46. Pathogenesis and frequency of soft tissue tumours. Fibrous tumours and tumourlike lesions. Fibrosarcoma. Fibromatoses. Socalled fibrohistiocytic tumors.

Introduction

“Soft tissue” refers to any nonepithelial tissue other than bone, cartilage, CNS, haematopoietic and lymphoid tissues. In practice it refers to muscle, adipose tissue, fibrous tissue, vessels and the peripheral nervous system. Tumors can arise from any of these tissues.

Recall that a sarcoma is a tumor originating from connective tissue cells like fibroblasts and adipocytes.

General

Like most tumors, soft tissue tumors can be classified according to their dignity:

  • Benign soft tissue tumors
    • Resemble mature tissues
    • Little tendency to recur
  • Malignant soft tissue tumors
    • Infiltrative, destructive growth
    • Recurs often
    • Metastasizes

Luckily, benign tumors are 100 times more frequent than malignant ones. Malignant soft tissue tumors account for less than 1% of all malignancies. Treatment is by excision and radiation if necessary. Soft tissue tumor can arise anywhere on the body (as soft tissue is present everywhere).

The grading of soft tissue tumors uses a grading system called FNCLCC. This system is based on the degree of pleomorphism, necrosis and mitotic activity.

Most soft tissue tumors develop without any apparent cause, but irradiation, burn injuries and toxic exposure might be involved. Kaposi sarcoma is associated with HHV-8. Some soft tissue tumors are associated with genetic syndrome like neurofibromatosis type 1, Gardner syndrome and Li-Fraumeni syndrome.

These are the most important soft tissue lesions:

  • Fibrous tumor-like lesions and tumors
    • Nodular fasciitis
    • Myositis ossificans
    • Fibromatosis
    • Fibrosarcomas
    • Fibrohistiocytic tumors
  • Adipose tumors
    • Lipomas
    • Well-differentiated liposarcoma
    • Dedifferentiated liposarcoma
    • Myxoid liposarcoma
  • Smooth muscle tumors
    • Leiomyoma
    • Leiomyosarcoma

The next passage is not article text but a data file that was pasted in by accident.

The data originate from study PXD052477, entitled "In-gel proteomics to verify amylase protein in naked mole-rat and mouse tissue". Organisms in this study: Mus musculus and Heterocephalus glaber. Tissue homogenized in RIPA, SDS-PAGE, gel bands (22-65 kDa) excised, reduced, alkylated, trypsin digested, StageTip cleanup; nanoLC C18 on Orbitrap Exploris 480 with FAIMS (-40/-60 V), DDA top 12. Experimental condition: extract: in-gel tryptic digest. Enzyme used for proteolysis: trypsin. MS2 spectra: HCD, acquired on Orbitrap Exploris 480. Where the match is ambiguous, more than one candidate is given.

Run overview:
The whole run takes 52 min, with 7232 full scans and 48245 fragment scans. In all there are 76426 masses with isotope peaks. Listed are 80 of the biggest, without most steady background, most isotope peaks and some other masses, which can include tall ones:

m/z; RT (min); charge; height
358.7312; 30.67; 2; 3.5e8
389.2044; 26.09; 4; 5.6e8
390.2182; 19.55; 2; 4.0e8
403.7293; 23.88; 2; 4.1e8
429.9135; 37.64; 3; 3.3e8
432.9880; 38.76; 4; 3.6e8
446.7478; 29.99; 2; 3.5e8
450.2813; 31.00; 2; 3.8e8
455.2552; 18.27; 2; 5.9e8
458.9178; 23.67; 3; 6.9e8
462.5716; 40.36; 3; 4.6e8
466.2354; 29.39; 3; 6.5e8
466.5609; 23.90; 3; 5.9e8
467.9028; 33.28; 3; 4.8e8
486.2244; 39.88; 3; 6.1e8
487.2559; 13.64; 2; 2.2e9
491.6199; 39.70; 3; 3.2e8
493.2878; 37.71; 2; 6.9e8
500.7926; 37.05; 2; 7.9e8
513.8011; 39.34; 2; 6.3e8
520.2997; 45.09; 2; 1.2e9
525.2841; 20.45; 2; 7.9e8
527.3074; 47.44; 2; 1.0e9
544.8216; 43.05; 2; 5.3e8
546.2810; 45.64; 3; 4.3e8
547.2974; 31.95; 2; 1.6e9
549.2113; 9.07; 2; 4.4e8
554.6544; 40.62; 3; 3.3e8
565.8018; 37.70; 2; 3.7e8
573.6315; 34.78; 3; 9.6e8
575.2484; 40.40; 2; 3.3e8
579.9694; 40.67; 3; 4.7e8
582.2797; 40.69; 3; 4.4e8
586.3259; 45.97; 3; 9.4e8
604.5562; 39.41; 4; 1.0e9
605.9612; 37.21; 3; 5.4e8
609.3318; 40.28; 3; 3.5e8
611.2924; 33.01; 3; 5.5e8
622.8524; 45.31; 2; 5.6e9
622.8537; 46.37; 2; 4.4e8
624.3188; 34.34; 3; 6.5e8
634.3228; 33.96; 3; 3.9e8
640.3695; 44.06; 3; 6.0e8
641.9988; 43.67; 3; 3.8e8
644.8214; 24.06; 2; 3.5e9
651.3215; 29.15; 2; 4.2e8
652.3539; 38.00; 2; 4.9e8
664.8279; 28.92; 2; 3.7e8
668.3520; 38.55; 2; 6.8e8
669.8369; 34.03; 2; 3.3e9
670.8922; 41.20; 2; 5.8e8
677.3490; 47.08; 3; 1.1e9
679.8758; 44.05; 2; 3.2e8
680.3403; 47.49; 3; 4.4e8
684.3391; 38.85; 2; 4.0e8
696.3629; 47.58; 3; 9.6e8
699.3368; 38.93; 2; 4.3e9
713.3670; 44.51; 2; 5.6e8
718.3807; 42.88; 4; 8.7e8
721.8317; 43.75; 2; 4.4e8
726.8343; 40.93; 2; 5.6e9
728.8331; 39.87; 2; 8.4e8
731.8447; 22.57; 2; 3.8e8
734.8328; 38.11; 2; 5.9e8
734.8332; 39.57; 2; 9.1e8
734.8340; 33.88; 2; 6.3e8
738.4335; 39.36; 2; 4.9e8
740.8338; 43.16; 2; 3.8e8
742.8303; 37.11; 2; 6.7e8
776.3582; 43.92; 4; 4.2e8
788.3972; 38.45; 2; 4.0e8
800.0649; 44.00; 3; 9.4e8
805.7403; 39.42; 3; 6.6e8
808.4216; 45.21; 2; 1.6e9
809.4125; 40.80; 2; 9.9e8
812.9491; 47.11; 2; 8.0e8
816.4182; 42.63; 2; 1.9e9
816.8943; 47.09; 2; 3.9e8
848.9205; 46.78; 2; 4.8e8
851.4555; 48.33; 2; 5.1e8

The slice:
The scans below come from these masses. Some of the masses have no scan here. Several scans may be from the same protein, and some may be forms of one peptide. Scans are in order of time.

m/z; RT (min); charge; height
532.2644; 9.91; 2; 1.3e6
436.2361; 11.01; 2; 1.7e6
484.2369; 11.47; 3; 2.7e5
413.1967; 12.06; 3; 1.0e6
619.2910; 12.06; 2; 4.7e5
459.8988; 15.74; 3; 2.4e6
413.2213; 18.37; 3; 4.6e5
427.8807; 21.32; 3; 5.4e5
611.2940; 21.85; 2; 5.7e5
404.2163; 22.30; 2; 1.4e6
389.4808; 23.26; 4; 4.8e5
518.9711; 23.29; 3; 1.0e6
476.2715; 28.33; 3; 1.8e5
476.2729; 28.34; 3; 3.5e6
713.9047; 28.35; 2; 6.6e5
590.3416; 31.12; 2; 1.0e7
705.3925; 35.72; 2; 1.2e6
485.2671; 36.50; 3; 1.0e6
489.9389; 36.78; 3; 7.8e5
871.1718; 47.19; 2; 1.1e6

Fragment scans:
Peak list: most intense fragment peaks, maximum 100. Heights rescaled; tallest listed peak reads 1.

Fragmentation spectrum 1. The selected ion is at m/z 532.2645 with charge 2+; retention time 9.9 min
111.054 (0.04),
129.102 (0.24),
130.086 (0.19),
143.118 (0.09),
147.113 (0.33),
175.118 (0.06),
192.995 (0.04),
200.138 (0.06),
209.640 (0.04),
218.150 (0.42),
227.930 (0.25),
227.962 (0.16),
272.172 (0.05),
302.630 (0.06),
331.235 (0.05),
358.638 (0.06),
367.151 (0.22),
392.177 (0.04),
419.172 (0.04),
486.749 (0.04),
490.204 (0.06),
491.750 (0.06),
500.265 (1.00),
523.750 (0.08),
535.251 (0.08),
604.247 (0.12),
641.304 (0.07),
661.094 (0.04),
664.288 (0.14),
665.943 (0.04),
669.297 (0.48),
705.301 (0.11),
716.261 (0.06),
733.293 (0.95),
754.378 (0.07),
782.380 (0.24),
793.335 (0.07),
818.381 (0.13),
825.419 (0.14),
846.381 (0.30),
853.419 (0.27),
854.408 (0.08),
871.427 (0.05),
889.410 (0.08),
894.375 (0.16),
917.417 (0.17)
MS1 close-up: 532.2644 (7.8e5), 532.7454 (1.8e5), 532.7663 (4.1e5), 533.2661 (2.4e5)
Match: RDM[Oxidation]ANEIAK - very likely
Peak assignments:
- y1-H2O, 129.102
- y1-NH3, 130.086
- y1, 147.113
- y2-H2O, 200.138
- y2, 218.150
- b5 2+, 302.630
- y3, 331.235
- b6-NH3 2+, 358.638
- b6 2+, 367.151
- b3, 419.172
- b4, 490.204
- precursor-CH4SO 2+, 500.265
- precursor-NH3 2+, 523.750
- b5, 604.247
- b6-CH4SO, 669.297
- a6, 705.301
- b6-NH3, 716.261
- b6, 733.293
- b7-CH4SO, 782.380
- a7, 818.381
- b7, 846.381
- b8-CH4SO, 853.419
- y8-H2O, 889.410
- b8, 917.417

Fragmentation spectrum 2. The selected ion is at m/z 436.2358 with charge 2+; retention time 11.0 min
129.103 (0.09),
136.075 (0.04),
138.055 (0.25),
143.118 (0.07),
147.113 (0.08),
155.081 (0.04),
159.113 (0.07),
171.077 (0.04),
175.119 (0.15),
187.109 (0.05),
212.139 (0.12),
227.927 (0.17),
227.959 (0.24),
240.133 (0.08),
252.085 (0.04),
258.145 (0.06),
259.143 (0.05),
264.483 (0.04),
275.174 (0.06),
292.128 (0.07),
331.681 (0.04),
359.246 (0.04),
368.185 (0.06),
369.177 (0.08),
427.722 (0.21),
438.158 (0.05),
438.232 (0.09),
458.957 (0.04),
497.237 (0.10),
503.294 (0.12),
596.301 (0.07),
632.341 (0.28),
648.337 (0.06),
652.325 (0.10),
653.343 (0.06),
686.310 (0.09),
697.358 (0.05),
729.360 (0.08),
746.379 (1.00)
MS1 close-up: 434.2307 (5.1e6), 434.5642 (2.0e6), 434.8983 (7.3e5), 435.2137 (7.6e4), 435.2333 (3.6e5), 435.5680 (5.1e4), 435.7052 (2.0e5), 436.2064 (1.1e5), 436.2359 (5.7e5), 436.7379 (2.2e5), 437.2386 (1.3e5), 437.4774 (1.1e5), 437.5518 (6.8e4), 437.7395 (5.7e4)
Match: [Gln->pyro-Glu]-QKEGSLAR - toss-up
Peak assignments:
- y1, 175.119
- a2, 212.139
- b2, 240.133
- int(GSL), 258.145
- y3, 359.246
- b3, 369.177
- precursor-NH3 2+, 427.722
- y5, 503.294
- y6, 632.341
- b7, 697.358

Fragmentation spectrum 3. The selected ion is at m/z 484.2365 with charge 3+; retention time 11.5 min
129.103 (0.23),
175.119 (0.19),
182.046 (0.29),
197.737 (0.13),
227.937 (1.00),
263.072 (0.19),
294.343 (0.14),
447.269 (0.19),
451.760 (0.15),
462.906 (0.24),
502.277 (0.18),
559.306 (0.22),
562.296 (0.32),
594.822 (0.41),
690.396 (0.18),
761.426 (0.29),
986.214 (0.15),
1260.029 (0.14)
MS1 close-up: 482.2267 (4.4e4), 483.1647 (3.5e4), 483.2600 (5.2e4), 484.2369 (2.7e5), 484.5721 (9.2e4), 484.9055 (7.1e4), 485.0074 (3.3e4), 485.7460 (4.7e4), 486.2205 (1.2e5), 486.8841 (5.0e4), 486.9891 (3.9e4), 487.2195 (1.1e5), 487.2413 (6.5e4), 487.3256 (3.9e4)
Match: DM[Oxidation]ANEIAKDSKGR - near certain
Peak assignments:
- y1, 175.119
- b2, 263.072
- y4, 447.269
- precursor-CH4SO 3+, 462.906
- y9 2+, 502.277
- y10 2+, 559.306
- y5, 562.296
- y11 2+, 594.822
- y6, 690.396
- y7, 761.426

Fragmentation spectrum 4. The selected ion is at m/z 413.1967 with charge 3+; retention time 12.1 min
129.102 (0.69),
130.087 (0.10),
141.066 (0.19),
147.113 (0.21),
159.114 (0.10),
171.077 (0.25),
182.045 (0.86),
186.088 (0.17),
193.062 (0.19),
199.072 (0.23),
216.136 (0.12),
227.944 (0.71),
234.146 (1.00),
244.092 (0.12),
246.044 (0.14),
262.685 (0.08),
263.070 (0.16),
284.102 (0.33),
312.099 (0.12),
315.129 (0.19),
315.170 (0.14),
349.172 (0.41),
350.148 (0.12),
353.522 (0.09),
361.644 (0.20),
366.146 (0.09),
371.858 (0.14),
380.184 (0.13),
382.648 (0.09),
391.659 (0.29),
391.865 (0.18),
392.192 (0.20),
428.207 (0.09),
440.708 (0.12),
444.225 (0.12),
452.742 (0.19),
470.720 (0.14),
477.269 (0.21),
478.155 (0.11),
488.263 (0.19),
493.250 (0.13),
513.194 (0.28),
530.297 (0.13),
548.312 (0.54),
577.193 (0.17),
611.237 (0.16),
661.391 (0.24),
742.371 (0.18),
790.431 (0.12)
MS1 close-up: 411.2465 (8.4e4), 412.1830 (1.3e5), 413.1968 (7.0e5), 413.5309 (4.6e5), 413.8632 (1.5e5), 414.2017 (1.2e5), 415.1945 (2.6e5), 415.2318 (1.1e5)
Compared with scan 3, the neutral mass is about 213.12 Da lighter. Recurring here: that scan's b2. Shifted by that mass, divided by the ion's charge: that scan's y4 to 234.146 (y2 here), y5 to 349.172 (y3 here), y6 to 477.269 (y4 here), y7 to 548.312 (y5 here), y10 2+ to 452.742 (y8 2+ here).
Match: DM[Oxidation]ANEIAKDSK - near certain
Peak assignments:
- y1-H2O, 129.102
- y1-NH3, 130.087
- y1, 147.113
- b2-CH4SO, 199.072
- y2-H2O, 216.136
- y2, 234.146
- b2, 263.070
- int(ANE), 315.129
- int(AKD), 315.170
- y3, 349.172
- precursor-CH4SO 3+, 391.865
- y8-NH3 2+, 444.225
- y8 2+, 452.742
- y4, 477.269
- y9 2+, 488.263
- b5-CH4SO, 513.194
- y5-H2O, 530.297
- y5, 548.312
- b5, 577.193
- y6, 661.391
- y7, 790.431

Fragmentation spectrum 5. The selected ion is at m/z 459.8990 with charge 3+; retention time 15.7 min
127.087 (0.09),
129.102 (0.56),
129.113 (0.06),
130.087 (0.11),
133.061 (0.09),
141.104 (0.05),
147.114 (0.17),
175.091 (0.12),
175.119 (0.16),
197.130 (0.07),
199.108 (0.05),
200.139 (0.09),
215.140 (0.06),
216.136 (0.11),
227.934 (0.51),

• Skeletal muscle tumors
    • Rhabdomyoma
    • Embryonal rhabdomyosarcoma
    • Alveolar rhabdomyosarcoma
  • Peripheral nerve tumors
    • Neurofibroma
    • Schwannoma
    • Granular cell tumor
    • Malignant peripheral nerve sheath tumor (MPNST)
    • Synovial sarcoma
Fibrous tumorlike lesions (pseudosarcomas)

The fibrous tissue is prone to developing not only real neoplasms but also tumorlike lesions called pseudosarcomas.

Nodular fasciitis is such a pseudosarcoma. It’s a benign, self-limited proliferation of fibroblasts that typically occurs in adults on their palmar side of their forearm. It usually forms a solitary, rapidly growing (over a few weeks) mass. Excision is curative. Should be distinguished from a sarcoma.

Myositis ossificans is another pseudosarcoma characterized by an ossifying mass that usually develops in muscles in the extremities of adults after trauma. The affected area is initially swollen but later evolves into a hard, well-demarcated mass as the periphery ossifies. Excision is curative. It should be distinguished from extraskeletal osteosarcoma.

Fibromatoses

The fibromatoses are a group of intermediate (between benign and malignant) fibroblastic tumors. These tumors infiltrate nearby tissues and often recur after surgical removal. Although they can locally infiltrate, they can never metastasize. We distinguish three important types:

  • Superficial types
    • Palmar/plantar fibromatosis – fibrous growth in the palmar or plantar aponeurosis
    • Penile fibromatosis (Peyronie disease) – fibrous growth in the penis causes abnormal curving and pain
  • Deep type
    • Desmoid tumors – fibrous growth in the extremities, abdominal wall or abdominal cavity

Desmoid tumors are associated with Gardner syndrome, a subtype of familial adenomatous polyposis.

Fibrosarcomas

Fibrosarcoma is a malignant tumor composed of fibroblasts. They most commonly occur in the extremities and retroperitoneal area. They tend to recur, and they can metastasize, often to the lungs and bones. Four subtypes exist:

  • Adult type
  • Infantile type
  • Inflammatory myofibroblastic tumor
  • Dermatofibrosarcoma protuberans (DFSP)

The infantile type is associated with the translocation t(12;15), which causes increased activation of the gene NTRK3. The DFSP type is associated with the translocation t(17;22), which causes overexpression of the gene PDGF (platelet-derived growth factor).

Fibrosarcomas show a characteristic pattern on histology called herringbone pattern (google it so you know what I mean).

Fibrohistiocytic tumors

Fibrohistiocytic tumors are comprised of fibroblasts and histiocytes, which are lipid-filled tissue macrophages. The spectrum of fibrohistiocytic tumors range from self-limiting benign lesions to aggressive high-grade sarcomas.

Benign fibrous histiocytoma or dermatofibroma is a relatively common benign lesion that manifests as a small (< 1 cm), circumscribed brown “spot” in the dermis or subcutaneous fat. They’re usually harmless and no treatment is required, but they can be removed for cosmetic reasons. Google dermatofibroma and you’ll know what they are.

Malignant fibrous histiocytoma or undifferentiated pleiomorphic sarcoma is an aggressive large sarcoma that most commonly occurs in the extremities or retroperitoneum. It’s most common in elderly people. It frequently recurs and metastasizes.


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47. Tumours of adipose tissue and peripheral nerves, synovial sarcoma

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